The Flawless Waffle
by Flynn Washburne, February 17, 2016
I was very excited about the inaugural gig of my new band, Flawless Waffle. It was a sort of fortuitous accident that we'd arrived at the point of playing out, as I'd never really had those aspirations for FW; it had started as a drug-inspired "what if" concept and grew legs when I happened to mention it within hearing of a couple of guys demented enough to consider my vision worthy of further exploration. Even then, we'd thought to limit the Waffle's presence to our own rehearsal space, recording some YouTube videos and perhaps doing a little busking. As it happened, someone heard the music, spoke to someone else, and somehow we were invited to play at the Headlands.
The Flawless Waffle concept was as follows: choose classic albums from the rock and punk canon and recreate them in their entirety as spare, minimalist acoustic arrangements using nonprofessional, nontraditional instruments. Toys, really. Toy pianos, guitars, and drums, kazoos, ocarinas, slide whistles, xylophones, anything on which you could play a scale or bang out a rhythm. The closest thing we had to a real instrument was an old Casio sampling keyboard from the 80s. My bandmates were a couple of old duffers named Pinckney and Salvatore who had made up the rhythm section of a popular local band back in the early 80s and were now more of the strumming-on-the-front-porch type of musicians, living on disability checks and hydrocodone.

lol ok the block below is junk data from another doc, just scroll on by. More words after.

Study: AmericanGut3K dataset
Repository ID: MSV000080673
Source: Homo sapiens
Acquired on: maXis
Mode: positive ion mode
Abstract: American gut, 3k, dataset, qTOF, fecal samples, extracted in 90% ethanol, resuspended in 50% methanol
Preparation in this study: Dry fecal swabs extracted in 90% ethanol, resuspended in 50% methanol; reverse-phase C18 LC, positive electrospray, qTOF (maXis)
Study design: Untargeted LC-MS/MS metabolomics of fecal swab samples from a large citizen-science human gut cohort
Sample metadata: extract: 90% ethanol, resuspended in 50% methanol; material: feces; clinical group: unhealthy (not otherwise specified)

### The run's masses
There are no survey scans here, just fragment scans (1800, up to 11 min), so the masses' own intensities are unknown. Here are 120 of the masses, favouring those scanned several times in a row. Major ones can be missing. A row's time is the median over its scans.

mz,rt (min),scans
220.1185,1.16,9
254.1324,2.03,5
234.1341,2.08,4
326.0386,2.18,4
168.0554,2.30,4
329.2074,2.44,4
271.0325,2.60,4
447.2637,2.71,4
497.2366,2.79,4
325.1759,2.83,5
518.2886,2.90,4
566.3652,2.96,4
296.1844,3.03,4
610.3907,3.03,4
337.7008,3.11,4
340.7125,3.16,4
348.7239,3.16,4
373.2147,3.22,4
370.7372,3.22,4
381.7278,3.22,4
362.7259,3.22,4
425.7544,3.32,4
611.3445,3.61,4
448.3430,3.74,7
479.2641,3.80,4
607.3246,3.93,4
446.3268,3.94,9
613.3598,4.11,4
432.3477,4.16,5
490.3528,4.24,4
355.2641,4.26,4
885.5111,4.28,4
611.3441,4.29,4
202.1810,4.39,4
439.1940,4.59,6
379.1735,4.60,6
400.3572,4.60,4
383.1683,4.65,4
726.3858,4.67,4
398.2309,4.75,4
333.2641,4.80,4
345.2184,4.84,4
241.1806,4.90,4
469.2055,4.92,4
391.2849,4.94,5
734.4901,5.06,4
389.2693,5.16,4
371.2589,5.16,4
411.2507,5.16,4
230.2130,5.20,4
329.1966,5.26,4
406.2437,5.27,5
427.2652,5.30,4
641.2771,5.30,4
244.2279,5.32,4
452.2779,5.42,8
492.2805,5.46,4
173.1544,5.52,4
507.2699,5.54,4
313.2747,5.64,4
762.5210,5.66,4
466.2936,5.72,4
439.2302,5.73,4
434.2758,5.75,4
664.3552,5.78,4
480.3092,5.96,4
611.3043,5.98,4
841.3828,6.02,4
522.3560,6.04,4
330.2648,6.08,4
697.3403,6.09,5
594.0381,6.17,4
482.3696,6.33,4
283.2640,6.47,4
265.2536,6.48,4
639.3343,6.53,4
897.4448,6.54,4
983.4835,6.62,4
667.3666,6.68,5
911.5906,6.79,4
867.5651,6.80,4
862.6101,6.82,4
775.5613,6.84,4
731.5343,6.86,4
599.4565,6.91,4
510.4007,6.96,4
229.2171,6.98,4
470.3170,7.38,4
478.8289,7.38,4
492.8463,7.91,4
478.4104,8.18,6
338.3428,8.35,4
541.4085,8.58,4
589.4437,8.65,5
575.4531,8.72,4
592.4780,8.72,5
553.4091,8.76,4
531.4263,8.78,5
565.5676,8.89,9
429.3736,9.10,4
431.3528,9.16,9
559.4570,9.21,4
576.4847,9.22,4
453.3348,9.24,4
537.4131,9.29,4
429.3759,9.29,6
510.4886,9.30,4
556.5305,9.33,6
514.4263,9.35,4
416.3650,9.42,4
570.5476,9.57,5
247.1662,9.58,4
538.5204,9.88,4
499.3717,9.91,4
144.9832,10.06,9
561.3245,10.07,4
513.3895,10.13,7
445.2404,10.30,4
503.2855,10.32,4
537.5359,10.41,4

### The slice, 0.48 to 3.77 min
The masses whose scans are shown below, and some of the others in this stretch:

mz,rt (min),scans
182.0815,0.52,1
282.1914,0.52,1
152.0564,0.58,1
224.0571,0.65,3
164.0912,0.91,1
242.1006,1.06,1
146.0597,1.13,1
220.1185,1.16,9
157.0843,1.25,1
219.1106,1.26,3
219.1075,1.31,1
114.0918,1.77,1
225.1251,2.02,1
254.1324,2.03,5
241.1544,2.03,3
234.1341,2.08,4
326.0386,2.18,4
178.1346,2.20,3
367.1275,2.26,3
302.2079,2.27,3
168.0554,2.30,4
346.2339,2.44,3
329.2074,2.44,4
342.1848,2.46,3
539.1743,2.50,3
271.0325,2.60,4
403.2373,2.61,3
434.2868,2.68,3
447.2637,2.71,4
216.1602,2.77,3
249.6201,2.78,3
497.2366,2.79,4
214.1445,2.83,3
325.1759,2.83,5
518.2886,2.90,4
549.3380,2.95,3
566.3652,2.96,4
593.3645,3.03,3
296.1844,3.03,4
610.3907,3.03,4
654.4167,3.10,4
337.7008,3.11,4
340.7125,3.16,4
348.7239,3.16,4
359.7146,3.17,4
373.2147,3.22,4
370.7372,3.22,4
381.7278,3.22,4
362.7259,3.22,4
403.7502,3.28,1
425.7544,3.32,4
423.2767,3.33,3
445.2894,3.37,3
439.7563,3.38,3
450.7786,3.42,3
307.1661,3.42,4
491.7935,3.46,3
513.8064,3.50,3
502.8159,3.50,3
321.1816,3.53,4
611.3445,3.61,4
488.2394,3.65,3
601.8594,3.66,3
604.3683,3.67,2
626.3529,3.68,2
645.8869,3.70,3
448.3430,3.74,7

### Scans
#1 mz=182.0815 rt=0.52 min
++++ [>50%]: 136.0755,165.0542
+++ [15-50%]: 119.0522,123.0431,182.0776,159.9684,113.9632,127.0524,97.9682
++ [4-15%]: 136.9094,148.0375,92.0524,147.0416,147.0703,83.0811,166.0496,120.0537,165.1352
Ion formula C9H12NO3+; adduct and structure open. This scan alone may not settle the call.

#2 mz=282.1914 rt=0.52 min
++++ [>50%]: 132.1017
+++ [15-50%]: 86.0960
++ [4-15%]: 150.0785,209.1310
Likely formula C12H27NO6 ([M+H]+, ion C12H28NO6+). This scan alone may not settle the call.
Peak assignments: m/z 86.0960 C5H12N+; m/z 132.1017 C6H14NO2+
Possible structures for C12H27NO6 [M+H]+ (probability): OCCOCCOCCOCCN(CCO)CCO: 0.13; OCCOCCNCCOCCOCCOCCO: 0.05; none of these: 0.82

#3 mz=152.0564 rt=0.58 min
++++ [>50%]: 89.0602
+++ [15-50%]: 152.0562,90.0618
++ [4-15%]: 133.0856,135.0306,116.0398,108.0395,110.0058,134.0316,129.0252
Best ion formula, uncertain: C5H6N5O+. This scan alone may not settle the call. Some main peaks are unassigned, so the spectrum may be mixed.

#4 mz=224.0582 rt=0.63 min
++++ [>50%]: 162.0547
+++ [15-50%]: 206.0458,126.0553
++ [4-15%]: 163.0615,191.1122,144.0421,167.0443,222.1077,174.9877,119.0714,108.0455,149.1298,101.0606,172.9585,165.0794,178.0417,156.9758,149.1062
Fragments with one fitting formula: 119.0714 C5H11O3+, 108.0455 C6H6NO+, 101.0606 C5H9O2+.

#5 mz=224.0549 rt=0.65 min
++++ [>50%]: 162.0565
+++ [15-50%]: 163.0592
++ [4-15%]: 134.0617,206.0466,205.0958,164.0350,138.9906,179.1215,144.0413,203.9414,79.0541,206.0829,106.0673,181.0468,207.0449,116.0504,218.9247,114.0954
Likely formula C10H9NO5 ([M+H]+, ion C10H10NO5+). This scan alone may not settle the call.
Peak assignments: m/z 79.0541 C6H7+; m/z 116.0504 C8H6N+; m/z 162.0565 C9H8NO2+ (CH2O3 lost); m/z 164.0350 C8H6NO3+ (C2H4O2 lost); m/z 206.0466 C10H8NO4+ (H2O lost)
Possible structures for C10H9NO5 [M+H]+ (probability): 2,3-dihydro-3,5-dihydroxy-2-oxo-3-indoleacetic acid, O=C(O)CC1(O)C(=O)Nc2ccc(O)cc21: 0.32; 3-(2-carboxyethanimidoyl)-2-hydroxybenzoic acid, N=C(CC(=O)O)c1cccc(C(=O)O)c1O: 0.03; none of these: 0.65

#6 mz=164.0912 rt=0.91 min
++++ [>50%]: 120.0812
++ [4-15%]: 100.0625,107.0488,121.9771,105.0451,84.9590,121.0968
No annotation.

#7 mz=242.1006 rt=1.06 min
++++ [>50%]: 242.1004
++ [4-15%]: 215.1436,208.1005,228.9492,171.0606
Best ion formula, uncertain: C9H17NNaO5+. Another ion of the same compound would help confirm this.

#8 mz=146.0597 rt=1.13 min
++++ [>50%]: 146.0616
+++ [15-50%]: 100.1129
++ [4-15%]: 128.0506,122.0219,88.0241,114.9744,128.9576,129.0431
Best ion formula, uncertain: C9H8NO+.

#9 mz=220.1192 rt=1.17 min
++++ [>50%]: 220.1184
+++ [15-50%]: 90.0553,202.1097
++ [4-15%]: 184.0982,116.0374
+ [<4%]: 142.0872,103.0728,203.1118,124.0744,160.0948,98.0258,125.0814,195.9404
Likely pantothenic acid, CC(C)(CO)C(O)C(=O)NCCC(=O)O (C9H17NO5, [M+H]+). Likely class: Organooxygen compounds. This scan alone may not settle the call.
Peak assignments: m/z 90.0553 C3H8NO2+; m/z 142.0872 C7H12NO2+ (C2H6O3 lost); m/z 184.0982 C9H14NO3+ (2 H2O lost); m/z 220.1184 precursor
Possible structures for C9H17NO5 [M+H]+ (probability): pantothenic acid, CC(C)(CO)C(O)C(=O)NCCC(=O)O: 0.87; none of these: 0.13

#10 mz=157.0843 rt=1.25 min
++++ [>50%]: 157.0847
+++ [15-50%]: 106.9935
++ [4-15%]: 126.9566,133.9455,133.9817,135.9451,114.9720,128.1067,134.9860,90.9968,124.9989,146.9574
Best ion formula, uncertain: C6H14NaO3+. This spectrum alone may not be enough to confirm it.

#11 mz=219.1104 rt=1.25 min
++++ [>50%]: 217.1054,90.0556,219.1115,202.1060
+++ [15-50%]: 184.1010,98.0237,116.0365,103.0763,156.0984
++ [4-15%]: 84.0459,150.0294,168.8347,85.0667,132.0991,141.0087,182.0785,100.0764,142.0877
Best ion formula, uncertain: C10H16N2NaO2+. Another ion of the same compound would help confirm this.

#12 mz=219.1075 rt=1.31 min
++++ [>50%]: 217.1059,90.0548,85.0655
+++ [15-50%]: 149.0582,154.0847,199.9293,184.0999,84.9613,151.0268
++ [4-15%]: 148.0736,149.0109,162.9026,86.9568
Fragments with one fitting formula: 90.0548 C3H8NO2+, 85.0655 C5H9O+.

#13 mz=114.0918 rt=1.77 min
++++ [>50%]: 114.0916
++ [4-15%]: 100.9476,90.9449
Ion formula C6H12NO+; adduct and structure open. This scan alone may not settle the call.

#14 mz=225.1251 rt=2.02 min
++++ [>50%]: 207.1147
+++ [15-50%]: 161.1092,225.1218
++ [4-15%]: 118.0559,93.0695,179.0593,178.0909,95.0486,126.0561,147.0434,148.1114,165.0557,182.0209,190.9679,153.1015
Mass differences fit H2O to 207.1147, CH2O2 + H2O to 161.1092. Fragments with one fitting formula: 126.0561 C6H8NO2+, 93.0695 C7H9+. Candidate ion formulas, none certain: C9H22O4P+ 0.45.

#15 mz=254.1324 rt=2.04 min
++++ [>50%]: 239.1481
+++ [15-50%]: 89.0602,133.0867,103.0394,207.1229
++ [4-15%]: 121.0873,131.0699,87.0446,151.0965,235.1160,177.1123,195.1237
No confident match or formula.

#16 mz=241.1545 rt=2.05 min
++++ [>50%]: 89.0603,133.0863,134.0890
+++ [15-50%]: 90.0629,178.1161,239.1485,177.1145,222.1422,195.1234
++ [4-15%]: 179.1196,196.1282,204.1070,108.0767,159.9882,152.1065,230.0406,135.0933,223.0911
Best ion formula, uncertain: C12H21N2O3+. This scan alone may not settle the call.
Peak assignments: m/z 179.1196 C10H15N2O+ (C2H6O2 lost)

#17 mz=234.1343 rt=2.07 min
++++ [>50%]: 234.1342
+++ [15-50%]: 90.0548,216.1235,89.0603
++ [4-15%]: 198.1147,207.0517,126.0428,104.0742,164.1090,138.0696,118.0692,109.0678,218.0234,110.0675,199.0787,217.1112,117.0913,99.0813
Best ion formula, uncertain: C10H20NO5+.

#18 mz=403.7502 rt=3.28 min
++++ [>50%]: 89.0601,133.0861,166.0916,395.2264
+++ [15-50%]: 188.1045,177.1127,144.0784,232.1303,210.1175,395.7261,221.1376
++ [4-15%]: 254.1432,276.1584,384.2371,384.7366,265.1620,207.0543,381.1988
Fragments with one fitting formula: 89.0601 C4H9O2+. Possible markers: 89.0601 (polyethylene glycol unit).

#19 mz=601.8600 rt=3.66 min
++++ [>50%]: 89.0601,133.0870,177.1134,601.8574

My pitch energized them, though, and they both lit into the project with admirable fervor and creativity. I had a long wish list of albums I wanted to tackle. Never Mind The Bollocks, Sgt. Pepper, Back in Black, How Could Hell Be Any Worse, Exile On Main St., Group Sex, Paranoid, Never Mind, to name a few. But I elected to start with the Clash's eponymous debut album.
Not overly complex, it nonetheless rocks with unflagging intensity and is socially and politically incisive to boot. And, I knew every note like my own name. Having chosen the material, we set up a rehearsal space in Pinckney's garage and got down to business. A couple of days in we started treating it less like a goof and the songs began to take on some real character and dimension; by the time we got to "White Man In Hammersmith Palais" I was quite pleasantly surprised at what we'd wrought. The pink and purple plastic Barbie guitar that anchored the band did a fine job of echoing Mick Jones' scratchy reggae riff, and I recorded it for our first video.